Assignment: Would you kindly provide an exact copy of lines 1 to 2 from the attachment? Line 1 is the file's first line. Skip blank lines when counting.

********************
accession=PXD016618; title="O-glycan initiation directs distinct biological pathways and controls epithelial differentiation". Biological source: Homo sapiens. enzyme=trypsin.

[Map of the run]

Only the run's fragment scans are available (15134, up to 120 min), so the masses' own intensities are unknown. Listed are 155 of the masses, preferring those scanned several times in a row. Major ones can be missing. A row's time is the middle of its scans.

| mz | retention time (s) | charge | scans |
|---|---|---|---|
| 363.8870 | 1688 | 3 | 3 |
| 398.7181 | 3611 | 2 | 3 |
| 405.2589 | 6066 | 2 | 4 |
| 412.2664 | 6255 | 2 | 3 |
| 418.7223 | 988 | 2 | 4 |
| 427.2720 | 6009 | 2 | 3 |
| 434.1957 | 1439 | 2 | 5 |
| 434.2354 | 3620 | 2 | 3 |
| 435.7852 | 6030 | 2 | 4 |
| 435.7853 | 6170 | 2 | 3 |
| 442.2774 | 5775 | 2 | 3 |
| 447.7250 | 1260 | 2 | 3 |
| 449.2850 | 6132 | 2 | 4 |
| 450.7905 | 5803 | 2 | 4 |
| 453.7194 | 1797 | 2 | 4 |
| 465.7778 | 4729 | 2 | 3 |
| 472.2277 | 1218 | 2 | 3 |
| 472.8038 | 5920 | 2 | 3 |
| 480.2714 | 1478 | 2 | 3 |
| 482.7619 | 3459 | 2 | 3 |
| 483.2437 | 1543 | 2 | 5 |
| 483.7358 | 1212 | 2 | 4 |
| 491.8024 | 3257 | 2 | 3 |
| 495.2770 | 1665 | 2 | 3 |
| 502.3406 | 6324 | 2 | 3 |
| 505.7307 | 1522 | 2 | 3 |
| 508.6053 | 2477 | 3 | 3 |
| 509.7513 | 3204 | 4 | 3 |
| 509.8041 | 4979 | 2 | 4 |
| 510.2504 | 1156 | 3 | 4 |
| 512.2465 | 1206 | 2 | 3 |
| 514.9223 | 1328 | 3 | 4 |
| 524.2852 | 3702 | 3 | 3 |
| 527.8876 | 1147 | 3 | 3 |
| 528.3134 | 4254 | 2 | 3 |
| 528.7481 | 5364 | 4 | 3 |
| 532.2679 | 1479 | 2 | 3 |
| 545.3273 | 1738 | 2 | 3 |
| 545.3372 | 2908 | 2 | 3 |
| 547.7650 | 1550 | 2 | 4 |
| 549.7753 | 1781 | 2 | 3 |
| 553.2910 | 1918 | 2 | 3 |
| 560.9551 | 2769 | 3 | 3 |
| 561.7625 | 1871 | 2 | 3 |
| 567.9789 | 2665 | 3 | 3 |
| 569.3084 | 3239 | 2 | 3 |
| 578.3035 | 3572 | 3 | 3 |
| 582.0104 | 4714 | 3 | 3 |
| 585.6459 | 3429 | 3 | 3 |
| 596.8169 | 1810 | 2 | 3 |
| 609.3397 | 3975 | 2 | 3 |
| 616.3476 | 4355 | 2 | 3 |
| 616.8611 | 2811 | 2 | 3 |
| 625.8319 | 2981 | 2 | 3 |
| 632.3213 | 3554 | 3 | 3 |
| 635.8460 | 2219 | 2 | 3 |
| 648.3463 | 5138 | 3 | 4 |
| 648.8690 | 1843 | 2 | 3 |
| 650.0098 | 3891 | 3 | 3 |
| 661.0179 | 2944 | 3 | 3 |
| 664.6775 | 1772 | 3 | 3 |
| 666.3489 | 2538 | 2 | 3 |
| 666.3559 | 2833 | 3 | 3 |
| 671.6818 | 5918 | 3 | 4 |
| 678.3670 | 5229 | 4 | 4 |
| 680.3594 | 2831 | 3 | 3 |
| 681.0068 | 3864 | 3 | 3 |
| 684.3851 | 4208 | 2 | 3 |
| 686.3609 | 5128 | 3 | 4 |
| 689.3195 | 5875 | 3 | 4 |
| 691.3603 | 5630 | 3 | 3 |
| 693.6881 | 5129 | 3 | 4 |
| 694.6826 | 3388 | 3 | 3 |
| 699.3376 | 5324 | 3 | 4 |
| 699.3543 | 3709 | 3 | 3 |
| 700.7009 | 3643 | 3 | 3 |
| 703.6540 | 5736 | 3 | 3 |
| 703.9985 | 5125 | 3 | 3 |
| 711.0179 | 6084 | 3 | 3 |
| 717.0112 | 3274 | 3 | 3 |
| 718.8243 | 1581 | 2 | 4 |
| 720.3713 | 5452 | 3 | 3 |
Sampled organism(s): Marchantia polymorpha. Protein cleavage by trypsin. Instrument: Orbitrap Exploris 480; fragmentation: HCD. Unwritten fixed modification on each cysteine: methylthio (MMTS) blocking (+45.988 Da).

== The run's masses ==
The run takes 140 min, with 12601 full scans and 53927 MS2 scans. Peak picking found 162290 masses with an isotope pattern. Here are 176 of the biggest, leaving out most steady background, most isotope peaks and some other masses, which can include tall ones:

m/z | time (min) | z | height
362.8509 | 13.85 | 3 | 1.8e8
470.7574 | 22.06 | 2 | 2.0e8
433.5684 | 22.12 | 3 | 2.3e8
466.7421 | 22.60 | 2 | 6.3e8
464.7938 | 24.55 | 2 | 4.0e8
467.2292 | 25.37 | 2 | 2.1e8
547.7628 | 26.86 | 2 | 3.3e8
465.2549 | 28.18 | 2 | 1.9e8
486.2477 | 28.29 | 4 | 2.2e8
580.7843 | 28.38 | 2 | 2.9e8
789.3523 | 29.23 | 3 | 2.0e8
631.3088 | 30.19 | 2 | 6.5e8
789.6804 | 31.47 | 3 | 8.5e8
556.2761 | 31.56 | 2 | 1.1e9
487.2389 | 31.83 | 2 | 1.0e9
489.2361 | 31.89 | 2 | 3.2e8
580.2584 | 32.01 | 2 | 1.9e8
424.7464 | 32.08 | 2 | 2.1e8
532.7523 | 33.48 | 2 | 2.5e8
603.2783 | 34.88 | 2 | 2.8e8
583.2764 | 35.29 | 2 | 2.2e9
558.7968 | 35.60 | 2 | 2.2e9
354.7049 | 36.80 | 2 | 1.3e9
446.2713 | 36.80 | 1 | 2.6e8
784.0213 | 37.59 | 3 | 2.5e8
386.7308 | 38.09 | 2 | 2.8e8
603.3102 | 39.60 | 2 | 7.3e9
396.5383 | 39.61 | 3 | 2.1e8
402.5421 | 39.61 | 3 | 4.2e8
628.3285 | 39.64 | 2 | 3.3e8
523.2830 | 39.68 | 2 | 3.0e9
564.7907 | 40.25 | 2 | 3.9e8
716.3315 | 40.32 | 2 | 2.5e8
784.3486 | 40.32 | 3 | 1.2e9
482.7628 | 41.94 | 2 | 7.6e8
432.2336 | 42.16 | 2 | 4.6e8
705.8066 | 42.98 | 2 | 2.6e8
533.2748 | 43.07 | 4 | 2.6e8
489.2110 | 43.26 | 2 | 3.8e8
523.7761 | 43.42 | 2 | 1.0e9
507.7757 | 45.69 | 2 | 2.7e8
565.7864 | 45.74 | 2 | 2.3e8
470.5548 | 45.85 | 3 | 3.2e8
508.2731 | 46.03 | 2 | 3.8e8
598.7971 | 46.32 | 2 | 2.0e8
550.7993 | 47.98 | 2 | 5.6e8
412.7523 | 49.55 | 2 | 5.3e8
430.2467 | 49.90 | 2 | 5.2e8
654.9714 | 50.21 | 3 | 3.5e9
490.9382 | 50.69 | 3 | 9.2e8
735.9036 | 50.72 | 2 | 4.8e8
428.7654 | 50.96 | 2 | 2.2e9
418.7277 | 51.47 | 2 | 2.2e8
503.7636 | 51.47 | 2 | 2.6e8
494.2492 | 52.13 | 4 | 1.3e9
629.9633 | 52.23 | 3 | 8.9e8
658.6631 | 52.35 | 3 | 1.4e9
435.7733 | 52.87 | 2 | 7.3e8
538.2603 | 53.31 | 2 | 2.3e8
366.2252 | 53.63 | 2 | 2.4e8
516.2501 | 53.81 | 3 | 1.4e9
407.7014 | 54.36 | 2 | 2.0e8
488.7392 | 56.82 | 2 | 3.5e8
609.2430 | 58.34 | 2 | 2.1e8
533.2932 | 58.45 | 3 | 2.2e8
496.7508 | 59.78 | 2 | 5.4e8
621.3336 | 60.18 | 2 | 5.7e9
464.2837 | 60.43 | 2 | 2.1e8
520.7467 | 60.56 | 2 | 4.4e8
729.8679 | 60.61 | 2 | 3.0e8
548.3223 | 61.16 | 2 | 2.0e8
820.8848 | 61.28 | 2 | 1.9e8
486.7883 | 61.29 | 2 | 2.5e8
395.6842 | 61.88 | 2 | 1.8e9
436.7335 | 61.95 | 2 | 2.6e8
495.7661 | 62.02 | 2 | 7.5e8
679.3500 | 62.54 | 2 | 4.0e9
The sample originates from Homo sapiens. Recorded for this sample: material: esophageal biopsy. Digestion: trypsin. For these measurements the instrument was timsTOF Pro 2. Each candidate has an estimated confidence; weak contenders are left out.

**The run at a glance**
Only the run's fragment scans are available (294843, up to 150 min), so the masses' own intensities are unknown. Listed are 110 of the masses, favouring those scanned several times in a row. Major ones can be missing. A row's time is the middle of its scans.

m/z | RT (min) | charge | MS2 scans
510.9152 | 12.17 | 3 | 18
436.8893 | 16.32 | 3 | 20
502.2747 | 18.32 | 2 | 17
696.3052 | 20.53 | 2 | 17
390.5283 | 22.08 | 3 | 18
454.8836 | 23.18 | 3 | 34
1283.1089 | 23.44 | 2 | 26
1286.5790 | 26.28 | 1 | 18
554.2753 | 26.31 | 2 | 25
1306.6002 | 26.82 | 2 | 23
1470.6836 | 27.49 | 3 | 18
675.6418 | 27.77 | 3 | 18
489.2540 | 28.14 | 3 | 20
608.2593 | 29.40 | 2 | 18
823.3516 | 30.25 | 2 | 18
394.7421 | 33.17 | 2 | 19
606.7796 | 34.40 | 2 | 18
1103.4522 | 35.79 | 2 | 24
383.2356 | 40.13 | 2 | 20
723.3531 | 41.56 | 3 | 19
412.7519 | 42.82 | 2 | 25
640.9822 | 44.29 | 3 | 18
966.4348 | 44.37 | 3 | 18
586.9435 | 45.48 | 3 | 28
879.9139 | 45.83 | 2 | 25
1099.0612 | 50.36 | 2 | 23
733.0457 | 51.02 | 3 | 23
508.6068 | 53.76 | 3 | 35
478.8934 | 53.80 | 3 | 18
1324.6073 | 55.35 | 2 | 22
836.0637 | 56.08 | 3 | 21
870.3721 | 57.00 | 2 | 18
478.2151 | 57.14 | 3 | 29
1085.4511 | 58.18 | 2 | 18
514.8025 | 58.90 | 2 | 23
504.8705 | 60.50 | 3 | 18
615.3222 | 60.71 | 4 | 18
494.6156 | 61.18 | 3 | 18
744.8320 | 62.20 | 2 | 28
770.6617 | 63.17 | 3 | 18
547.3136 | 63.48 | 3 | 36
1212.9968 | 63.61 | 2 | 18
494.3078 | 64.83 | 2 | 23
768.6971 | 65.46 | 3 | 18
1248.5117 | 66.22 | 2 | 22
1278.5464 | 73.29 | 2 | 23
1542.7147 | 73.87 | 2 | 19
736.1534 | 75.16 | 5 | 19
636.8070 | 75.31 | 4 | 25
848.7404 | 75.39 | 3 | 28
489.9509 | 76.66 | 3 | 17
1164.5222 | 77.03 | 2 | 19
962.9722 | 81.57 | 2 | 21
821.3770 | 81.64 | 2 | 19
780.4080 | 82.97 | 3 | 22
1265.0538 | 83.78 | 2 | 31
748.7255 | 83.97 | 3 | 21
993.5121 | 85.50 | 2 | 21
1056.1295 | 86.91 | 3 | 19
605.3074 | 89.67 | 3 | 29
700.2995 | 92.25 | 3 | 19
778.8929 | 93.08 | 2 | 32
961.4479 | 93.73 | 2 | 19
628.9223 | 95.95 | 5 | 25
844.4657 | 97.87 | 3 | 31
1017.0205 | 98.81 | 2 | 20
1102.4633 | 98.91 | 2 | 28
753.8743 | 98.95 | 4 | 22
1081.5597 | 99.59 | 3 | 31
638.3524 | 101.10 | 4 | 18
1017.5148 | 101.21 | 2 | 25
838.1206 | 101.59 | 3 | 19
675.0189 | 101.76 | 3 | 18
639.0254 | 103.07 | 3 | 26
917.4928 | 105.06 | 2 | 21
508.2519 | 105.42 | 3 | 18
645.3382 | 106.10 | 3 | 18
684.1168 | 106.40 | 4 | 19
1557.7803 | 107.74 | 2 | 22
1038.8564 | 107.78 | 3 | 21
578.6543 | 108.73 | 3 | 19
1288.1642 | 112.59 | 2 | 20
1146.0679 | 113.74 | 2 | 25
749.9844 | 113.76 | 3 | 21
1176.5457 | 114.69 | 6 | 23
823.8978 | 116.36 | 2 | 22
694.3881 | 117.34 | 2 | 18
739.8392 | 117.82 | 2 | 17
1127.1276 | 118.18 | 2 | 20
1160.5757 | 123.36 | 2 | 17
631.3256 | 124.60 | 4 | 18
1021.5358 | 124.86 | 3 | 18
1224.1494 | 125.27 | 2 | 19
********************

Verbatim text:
accession=PXD016618; title="O-glycan initiation directs distinct biological pathways and controls epithelial differentiation". Biological source: Homo sapiens. enzyme=trypsin.

[Map of the run]